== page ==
Off-off-off-off Broadway actress Kate McCall inherits her father’s New York private investigation business after he’s a whole lot of murdered in a life insurance company elevator.
A concrete-carrying, ballroom-dancing construction mule says he fell off the scaffolding and can never work—or dance—again, and then sues the contractor for a whole lot of money.
Kate assembles the eccentric tenants of her brownstone and her histrionic acting troupe to help her crack the cases, and they stir up a whole lot of trouble.
But not as much trouble as Kate, who sticks her nose in the middle of the multi-million-dollar life-insurance scam her father was investigating and gets a whole lot of arrested for murdering a medical examiner.
Will Kate bust the insurance scam, prove who really killed the examiner—and her father—and get out of jail in time to pull off the ballroom sting of the decade? She might, but it's going to be a whole lot of hilarious.
I thought I might hear that sentence one day, but I was even less ready for it than I imagined I would be. I blinked a few times, then walked to one of the toilets, sat down, and gestured at his cigarettes. “I’ll take one of those now.” Some bad news is simply too big to process right away.
He gave me a Camel, lit it, and moved back to the sink. “I work for Mel Shavelson, your father’s attorney. I’m the bearer of bad news. That’s my job.”
He talked about how my father got himself murdered—something about sticking his nose someplace it had no business being, something else about the police finding him late last night (actually, at three o’clock on Friday morning) tied to a chair in an elevator in an office building, two big fat bullet holes where his eyes used to be—but I wasn’t listening.
Instead, I was thinking about the final curtain of the last performance of Bye Bye Birdie. My father had given me flowers, handing them to me on the stage while the audience applauded. They were roses from a Korean market and smelled like ginger.
“Shavelson’s going to read the will, and you’re supposed to be there,” Barnes said. He put his cigarette out in the sink, tossed the butt in the trash, and crossed to the toilet, where I sat watching the Camel burn down to my fingers. (I don’t smoke). He handed me Mel Shavelson’s business card and said, “Date and time’s on the back. Monday morning, ten thirty.”
I took the card, still smelling the ginger roses, grief growing inside me, building, building, getting ready to bust through the wall of shock that had been constructed in the same second the fire hydrant had delivered the bad news, which, as he said, was his job.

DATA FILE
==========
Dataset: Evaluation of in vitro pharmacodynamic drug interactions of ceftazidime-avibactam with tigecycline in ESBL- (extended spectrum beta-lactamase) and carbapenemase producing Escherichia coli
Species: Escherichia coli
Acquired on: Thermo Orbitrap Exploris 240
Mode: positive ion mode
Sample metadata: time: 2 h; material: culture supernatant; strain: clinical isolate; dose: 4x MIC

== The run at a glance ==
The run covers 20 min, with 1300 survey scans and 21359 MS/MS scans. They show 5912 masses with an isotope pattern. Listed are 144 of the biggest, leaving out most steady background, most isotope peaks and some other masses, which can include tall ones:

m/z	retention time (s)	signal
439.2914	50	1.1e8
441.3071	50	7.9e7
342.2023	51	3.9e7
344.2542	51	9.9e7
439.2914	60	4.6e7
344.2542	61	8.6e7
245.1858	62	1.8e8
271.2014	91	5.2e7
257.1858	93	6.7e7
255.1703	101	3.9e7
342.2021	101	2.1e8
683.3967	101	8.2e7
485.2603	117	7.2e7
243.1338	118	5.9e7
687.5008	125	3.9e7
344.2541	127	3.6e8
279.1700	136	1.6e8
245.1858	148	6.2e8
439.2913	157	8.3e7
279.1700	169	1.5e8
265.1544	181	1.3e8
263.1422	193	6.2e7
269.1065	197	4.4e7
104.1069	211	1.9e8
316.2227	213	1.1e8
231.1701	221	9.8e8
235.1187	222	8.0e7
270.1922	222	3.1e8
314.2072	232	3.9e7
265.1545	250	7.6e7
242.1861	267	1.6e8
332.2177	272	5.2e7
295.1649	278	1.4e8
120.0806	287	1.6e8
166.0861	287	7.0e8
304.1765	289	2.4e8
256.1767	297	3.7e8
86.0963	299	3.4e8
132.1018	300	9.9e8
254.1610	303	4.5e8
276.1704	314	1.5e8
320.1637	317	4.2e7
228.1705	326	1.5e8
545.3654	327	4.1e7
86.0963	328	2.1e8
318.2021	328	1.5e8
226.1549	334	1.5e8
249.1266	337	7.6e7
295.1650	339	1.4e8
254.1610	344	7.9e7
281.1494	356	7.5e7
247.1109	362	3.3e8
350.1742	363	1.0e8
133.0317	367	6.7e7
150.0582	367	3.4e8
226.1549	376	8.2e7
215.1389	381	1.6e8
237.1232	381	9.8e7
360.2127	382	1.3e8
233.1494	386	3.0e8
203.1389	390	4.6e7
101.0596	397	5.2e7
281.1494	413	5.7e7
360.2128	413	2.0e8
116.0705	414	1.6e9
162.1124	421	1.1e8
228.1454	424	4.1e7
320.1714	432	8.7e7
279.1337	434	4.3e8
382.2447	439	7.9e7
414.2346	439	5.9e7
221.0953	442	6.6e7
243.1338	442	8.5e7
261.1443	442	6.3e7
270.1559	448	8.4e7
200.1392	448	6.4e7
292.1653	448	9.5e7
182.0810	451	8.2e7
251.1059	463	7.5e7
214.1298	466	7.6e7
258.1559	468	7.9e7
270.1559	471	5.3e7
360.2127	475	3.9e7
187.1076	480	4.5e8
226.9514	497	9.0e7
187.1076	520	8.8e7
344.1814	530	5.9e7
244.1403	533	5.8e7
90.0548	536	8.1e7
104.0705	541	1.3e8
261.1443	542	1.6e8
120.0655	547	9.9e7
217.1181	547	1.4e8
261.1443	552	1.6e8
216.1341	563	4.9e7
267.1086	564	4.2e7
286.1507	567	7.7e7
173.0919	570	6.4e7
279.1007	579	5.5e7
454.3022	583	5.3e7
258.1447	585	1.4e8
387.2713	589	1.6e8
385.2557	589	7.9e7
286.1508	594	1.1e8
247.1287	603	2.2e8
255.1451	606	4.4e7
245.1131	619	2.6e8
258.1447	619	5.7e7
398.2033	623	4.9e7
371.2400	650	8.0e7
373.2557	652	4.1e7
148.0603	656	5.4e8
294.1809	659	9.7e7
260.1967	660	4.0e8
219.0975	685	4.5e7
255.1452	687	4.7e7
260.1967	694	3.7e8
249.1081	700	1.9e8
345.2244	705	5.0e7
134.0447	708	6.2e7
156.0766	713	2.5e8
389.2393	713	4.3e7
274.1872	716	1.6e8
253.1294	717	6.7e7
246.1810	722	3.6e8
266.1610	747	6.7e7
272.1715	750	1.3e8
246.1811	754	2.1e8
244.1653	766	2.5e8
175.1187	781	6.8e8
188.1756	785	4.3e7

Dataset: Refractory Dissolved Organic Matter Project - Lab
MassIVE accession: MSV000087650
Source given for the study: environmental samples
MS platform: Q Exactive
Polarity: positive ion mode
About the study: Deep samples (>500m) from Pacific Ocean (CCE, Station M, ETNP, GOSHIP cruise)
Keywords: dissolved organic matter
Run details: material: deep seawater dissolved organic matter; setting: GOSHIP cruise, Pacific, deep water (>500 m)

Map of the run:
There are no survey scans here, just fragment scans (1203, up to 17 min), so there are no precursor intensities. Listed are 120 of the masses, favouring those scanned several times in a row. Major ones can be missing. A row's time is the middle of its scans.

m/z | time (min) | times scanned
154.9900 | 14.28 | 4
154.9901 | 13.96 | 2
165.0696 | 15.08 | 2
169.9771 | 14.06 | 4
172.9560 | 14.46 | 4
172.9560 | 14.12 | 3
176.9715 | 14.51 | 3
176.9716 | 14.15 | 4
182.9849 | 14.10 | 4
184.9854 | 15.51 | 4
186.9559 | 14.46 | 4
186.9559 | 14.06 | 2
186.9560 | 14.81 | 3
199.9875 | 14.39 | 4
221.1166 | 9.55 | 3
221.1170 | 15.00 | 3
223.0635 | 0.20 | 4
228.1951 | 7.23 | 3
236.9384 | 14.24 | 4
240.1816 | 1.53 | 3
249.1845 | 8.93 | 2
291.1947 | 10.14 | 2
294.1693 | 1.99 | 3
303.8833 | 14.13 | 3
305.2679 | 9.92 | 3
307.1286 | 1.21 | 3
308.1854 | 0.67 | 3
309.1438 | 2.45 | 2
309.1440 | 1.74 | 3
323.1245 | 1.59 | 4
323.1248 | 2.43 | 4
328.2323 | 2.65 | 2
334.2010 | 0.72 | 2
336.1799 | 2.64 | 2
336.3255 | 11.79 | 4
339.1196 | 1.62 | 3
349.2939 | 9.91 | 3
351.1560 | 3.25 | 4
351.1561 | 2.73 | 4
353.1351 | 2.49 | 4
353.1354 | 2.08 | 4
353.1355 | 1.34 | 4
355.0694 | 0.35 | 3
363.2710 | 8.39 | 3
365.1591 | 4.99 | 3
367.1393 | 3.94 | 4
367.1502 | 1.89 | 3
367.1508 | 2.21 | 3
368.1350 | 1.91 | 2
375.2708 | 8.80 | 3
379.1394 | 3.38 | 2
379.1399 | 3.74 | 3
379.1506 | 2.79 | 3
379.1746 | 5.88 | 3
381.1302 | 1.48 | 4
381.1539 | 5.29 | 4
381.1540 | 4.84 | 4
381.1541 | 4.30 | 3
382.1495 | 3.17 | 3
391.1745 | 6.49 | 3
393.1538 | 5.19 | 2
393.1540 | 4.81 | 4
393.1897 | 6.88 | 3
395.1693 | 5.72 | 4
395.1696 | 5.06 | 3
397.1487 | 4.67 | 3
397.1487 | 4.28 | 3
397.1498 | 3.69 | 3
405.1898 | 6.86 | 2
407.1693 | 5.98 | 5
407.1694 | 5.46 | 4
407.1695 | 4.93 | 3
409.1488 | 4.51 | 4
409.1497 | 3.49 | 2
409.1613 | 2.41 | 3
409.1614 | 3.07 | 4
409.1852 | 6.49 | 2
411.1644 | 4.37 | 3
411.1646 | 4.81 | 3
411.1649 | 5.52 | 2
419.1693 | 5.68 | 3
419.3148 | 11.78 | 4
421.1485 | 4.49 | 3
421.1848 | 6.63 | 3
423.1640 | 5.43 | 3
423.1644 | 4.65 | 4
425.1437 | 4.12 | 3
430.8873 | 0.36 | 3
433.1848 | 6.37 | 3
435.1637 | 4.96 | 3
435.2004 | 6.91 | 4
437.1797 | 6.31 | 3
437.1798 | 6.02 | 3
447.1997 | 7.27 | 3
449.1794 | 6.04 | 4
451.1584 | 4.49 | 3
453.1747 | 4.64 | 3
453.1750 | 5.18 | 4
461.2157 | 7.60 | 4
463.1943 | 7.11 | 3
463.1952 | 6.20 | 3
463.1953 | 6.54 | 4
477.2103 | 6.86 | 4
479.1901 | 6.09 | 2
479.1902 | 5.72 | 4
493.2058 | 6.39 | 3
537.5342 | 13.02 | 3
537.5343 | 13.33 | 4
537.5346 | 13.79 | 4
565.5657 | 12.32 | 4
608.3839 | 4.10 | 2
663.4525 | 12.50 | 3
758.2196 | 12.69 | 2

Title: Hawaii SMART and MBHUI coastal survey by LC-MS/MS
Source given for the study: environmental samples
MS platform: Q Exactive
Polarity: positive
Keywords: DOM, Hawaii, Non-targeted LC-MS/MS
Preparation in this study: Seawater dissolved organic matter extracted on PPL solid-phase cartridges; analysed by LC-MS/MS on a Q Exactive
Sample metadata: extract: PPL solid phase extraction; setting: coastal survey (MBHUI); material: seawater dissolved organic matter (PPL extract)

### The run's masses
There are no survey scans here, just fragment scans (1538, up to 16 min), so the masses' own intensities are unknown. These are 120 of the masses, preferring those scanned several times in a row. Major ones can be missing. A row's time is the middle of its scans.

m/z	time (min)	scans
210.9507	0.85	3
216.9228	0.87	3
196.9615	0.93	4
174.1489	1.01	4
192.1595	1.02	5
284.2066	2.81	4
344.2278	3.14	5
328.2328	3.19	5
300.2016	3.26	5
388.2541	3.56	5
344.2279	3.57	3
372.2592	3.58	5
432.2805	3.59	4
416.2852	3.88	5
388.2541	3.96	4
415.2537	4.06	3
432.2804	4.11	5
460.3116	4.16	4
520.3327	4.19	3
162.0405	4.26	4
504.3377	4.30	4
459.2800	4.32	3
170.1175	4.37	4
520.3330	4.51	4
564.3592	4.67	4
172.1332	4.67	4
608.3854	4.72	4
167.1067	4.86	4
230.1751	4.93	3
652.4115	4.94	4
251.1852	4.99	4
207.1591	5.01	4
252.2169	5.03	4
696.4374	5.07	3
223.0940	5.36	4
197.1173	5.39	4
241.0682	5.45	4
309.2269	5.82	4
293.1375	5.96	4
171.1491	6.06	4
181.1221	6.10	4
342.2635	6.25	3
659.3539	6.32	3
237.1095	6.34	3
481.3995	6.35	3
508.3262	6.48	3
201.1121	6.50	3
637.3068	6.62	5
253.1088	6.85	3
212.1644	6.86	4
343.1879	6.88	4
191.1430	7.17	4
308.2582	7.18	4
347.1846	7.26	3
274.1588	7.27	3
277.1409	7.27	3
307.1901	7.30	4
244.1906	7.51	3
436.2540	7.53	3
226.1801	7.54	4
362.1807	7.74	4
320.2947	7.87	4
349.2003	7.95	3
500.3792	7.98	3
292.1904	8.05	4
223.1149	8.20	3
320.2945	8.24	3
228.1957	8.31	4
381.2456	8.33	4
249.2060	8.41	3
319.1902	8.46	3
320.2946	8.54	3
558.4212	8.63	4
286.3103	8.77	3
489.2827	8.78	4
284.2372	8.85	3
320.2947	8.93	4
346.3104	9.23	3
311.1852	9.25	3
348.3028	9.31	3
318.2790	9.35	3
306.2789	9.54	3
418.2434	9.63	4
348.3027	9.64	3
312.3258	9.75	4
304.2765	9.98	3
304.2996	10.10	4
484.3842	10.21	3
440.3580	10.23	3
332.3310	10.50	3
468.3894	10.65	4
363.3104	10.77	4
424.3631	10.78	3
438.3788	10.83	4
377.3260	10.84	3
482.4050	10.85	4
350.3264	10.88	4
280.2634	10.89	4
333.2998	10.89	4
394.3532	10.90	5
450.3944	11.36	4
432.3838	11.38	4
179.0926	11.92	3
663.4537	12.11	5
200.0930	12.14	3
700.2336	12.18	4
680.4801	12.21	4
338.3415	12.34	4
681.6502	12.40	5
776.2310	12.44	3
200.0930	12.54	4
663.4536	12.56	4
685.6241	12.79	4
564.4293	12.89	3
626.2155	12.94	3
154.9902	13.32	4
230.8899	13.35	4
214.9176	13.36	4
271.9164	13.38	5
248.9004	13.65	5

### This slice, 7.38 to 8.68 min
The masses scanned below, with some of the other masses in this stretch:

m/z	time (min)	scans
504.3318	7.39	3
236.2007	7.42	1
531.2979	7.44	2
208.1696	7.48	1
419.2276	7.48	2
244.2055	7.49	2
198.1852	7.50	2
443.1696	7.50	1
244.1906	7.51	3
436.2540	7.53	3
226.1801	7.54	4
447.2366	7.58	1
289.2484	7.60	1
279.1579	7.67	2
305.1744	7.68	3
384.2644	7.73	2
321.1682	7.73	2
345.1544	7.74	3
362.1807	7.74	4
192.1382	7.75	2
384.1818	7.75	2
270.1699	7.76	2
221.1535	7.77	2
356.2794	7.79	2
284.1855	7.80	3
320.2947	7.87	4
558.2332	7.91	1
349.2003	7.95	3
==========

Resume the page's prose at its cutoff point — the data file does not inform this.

“I knew your old man,” Barnes said. “He was a hell of a PI.” And then he left.
There had been a voicemail for me from a Detective Harriman earlier in the day, but it was just a general “Please call me as soon as possible” sort of message. I had been busy, and usually the police only contacted me to verify something or other about Jimmy getting into trouble on the job. Jimmy always worked that kind of thing out for himself and had told me, “Never cozy up to the cops unless you’re impersonating one.” I deleted Harriman’s message and didn’t call him back. Maybe that’s what he was going to tell me, that Jimmy had been murdered. Anyway, now Barnes had told me.
I dropped the Camel in the toilet, looked at the card, and wept like a seventh-grade girl.
---The author is said to write much like Janet Evanovich! I am reviewing her new book, "The Job," soon. :-)
---I am so going to use the initial Fu seen for practicing monologues. Hilarious!
---The only thing that I really wasn't sure if I liked was the extensive wardrobe descriptions every day for every character. Hmmm. I suppose a dedicated actress would notice that as well as internally explain her motivation for everything in a most dramatic manner.
My rating: 5 out of 5 Stars. Thanks for the laughs. I hope Rich Leder writes some funny children's stories someday.
He has written four funny novels to be released in 2014: McCall & Company: Workman’s Complication, McCall & Company: Swollen Identity, Juggler, Porn Star, Monkey Wrench, and Let There Be Linda.
He has been the lead singer in a Detroit rock band, a restaurateur, a Little League coach, a literacy tutor, a magazine editor, a screenwriting coach, a commercial real estate agent, an indie film director, and a visiting artist for the University of North Carolina Wilmington Film Studies Department, among other things, all of which, it turns out, were grist for the mill. He resides on the North Carolina coast with his awesome wife, Lulu, and is sustained by the visits home of their three college kids.